A war that
can never be won
has increased with the bombs. The explosions in Istanbul mark
a significant widening in the choice of targets by those Islamist
radicals who use terror to express their hatred of British and
US policy. The Blair/Bush response reached an equally alarming
new level of ferocity.
swaggering joint press conference in London, the two men repeatedly
made the risible claim that they could win their war on terror.
The prime minister was the worse. While George Bush gave himself
a global carte blanche to intervene anywhere, by speaking of
his "determination to fight and defeat this evil, wherever
it is found", Blair put the issue in terms of a finite
goal. He talked of defeating terrorism "utterly" and
"ridding our world of this evil once and for all".
of the religious pulpit allows for all-embracing and eschatological
language, but these men are meant to be practical political
leaders. When Blair, in his opposition days, invented the phrase
"tough on crime, tough on the causes of crime", he
knew that crime could never be totally eliminated. The task
is to reduce and restrain it by a variety of methods.
is a technique. It is not an ideology or a political philosophy,
let alone an enemy state. Our leaders' failure to understand
that point emerged immediately after September 11, 2001, when
they reacted to the attacks by confusing the hunt for the perpetrators
with the Afghan "state" that allegedly "harboured"
them. The Taliban ran a vicious regime, but Afghanistan's nominal
leader, Mullah Omar, had no control over al-Qaida.
By the same
token the "war" on terror should have remained what
it initially was, a metaphor like the "war" on drugs.
But instead of being harmless linguistic exaggeration to describe
a broad campaign encompassing a range of political, economic
and police countermeasures, it was narrowed down to real war
and nothing else. The slippery slope that began with Afghanistan
quickly led to the invasion of Iraq, a symbolic and political
enormity whose psychological impact Bush and Blair have not
Sharon, then a middle-aged general, wanted to send Israeli tanks
into Cairo in October 1973, it was the arch-realist Henry Kissinger
who saw how devastating the emotional effect would be in the
Arab world, and stopped him. For a new generation of Arabs,
the sight of American tanks in Baghdad is just as humiliating.
Osama bin Laden's claim that having US forces at airbases close
to the Islamic holy places in Saudi Arabia is a desecration
appealed only to a few Muslims, but the daily television pictures
of US troops in the heart of an Arab capital inflames a much
In the long
history of terrorism, al-Qaida has provided two novelties. One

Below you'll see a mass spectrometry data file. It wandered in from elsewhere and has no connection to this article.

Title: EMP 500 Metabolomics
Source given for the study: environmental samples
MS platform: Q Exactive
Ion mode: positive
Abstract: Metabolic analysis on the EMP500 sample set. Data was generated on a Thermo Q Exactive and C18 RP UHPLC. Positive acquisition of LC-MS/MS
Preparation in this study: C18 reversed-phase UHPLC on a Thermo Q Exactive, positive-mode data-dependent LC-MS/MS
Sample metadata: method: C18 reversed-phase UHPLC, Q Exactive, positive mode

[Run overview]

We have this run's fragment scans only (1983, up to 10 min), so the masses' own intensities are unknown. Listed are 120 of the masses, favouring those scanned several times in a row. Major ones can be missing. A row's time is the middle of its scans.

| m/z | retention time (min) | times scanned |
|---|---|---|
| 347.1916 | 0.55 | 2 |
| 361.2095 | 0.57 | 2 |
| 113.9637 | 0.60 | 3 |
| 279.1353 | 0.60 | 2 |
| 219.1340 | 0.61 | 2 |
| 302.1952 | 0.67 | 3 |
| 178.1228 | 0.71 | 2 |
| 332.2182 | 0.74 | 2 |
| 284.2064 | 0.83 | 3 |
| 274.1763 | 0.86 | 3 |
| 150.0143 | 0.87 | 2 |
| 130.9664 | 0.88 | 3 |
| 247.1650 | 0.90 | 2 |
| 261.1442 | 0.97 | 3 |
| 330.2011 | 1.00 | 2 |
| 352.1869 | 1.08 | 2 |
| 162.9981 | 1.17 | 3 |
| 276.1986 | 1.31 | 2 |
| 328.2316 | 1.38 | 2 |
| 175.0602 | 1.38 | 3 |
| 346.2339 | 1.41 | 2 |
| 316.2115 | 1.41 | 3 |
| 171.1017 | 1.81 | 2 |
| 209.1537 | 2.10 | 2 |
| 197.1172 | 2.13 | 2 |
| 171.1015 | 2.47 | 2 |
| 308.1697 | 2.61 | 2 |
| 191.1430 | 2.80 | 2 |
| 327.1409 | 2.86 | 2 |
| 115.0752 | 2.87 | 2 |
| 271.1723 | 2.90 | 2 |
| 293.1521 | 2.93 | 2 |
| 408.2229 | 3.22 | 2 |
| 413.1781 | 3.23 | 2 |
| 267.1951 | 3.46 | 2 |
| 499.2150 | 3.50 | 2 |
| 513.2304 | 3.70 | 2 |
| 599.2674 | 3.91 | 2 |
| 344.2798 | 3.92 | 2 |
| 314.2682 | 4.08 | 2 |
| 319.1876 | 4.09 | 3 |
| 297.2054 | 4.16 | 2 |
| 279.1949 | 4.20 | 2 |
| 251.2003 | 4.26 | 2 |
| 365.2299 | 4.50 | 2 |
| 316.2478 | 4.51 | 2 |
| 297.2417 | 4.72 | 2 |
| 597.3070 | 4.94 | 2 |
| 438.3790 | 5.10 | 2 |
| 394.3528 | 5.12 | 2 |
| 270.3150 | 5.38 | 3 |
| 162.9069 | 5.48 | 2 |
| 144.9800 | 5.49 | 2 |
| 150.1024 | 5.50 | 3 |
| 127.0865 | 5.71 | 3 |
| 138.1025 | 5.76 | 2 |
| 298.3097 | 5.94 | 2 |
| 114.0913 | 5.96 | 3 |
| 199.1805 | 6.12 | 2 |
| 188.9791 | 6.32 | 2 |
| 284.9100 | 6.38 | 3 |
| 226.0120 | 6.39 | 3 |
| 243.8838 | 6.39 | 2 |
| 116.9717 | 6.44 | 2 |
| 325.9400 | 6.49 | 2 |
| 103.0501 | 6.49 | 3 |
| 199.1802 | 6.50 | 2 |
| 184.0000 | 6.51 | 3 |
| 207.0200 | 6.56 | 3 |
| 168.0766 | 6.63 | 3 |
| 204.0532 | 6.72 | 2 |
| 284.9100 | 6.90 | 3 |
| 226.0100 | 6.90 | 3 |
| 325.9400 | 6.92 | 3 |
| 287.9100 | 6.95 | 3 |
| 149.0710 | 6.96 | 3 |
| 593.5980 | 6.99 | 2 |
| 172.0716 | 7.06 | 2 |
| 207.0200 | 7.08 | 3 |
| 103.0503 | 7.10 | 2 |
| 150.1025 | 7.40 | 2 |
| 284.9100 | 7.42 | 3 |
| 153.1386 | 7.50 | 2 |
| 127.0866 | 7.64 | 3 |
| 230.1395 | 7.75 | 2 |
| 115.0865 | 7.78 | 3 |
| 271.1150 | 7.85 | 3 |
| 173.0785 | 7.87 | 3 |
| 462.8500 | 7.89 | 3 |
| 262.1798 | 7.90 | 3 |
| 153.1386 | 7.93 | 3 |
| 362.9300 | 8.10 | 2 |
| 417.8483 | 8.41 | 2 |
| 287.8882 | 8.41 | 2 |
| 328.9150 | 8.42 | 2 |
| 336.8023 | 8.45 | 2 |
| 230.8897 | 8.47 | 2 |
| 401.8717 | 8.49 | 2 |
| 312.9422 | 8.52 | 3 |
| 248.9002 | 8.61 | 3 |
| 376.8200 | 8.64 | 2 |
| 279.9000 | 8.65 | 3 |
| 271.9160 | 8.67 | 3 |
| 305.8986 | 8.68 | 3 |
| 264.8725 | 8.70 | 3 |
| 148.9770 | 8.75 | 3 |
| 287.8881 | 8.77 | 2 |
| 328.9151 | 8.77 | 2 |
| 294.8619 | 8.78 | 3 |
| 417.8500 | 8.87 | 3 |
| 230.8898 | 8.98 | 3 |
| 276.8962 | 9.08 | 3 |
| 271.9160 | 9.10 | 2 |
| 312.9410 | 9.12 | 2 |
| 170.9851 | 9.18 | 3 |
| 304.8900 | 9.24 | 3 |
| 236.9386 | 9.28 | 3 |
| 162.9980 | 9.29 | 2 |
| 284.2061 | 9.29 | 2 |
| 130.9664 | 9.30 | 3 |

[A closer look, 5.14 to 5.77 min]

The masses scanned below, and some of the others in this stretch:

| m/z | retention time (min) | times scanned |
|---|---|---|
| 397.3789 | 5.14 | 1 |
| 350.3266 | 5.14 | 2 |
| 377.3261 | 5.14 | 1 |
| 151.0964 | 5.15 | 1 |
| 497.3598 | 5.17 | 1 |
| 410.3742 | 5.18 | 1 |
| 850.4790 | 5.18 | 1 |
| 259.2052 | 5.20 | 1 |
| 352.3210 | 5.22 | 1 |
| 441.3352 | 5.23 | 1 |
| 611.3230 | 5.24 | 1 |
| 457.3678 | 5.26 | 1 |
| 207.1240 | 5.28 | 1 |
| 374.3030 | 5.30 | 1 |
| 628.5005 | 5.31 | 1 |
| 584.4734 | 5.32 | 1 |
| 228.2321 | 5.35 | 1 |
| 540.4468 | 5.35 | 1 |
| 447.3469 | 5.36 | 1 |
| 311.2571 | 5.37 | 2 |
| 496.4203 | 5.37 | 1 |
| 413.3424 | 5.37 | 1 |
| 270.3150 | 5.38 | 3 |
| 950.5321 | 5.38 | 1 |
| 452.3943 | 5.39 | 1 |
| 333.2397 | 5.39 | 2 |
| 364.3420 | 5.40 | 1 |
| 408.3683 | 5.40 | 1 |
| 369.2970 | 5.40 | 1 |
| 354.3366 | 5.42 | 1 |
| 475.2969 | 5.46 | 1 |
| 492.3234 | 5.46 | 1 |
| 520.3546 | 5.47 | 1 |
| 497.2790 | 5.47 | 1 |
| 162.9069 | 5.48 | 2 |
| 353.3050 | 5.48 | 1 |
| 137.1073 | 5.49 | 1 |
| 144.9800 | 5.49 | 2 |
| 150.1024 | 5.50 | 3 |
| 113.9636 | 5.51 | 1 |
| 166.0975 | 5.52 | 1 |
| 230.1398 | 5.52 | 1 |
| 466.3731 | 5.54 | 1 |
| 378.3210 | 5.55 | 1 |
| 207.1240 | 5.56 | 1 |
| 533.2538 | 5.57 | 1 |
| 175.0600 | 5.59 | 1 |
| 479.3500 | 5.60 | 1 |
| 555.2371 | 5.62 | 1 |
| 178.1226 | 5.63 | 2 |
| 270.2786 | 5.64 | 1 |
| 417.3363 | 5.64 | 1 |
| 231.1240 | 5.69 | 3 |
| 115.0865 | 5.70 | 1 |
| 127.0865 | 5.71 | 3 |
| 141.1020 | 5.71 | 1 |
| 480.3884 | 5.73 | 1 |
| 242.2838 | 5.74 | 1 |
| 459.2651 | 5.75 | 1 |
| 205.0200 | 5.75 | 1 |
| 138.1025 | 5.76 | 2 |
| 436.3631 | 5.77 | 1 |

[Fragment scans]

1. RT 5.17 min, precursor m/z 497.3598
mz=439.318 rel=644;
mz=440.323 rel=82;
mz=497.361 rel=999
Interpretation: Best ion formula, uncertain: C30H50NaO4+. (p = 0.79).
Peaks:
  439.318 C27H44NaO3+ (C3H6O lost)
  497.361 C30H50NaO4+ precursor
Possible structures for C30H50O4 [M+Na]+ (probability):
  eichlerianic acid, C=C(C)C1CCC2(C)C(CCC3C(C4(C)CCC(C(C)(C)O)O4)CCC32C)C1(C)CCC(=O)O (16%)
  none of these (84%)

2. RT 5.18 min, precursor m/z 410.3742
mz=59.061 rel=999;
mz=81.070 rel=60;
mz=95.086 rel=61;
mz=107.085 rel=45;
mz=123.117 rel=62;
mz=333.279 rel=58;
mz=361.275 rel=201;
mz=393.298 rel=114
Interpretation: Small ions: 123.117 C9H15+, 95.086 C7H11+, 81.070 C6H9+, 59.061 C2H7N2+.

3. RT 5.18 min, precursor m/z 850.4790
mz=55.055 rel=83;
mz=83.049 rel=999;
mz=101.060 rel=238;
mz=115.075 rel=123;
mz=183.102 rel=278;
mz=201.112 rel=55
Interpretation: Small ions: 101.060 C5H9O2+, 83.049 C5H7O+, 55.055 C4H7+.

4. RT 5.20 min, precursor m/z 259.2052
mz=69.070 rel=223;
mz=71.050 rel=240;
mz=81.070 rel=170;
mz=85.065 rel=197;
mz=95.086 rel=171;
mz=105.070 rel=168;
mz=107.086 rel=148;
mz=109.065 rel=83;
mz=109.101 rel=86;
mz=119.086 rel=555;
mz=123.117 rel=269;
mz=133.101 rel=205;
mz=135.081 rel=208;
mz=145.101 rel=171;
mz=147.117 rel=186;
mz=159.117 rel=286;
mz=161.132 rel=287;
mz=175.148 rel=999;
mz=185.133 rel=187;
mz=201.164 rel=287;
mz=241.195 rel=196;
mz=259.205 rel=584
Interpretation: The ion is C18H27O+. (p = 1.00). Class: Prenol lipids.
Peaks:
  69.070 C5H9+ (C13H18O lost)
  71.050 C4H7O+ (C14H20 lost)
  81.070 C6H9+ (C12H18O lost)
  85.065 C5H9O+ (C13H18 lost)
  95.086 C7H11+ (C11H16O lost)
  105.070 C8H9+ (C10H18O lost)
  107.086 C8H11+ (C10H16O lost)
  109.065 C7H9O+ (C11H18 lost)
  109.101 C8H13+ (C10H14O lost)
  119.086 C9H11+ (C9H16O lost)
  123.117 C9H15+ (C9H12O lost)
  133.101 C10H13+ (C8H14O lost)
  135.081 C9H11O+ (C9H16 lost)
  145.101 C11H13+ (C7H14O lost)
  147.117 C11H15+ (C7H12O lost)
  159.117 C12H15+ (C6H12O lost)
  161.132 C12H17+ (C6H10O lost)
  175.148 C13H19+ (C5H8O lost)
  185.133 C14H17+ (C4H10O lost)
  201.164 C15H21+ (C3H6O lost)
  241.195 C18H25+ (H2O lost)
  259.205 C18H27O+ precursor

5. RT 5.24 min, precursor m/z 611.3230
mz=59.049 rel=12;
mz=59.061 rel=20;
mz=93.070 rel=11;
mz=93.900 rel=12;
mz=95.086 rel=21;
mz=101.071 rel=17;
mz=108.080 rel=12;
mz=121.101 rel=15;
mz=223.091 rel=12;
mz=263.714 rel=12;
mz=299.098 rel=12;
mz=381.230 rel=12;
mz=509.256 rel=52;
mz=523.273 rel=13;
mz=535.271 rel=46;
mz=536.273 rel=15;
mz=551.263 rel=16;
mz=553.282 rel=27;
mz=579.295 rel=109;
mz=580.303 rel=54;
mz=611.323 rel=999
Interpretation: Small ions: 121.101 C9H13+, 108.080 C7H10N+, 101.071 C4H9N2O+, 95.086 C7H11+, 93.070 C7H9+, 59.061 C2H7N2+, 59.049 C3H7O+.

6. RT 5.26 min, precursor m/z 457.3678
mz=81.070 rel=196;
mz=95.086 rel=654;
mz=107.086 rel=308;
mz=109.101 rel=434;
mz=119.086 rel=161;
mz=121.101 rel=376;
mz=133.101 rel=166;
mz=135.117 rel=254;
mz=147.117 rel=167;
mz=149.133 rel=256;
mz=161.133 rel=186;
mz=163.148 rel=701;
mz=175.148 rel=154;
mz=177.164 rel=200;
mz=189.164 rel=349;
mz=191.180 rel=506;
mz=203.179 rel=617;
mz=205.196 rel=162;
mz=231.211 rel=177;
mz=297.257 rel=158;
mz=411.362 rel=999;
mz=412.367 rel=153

is its global reach, marked by a willingness to strike targets
in many countries. The other is its use of suicide attacks as
a weapon of first, rather than last, resort. Under the broad
heading of terrorism as a political and military instrument,
suicide bombing is a subcategory, a technique within a technique.
In the post-colonial
world its first proponents had nothing to do with the anti-Islamic
myth that martyrs are motivated by the hope of being greeted
by dozens of virgins waiting in heaven. It began with Hindu
Tamils in Sri Lanka, an act of martial self-sacrifice by angry
women as well as men. When it spread to Palestine over the past
decade, it was an act of last-resort desperation by frustrated
people who saw no other way to counter Israel's disparity of
power, as Cherie Blair once publicly pointed out. Al-Qaida has
merely taken an old technique and made it the weapon of choice.
now is that Bush and Blair not only still believe that war is
the way to deal with terrorists but that even when faced by
the escalation of Istanbul they think victory is possible. The
real issue is how to control risk. Anti-Western extremism will
never be eradicated, but it can be reduced by a combination
of measures, primarily political.
is an early transfer of sovereignty to the Iraqi people and
the withdrawal of foreign forces. An arrangement whereby the
new Iraqi government "requests" US troops to stay
on will convince few in the Middle East. Second is sustained
pressure on Israel to make a deal with the Palestinians.
no guaranteed defence against a suicide attack on a soft target.
"Hardening" targets by turning every US or British
building, at home or abroad, into a fortress makes little sense.
It is better to try to reduce the motivations that make people
turn themselves into bombs. That endeavour will also never produce
complete success. In Blair's misguided words, it cannot be done
"utterly" or "once and for all". But it
is the more productive way to go.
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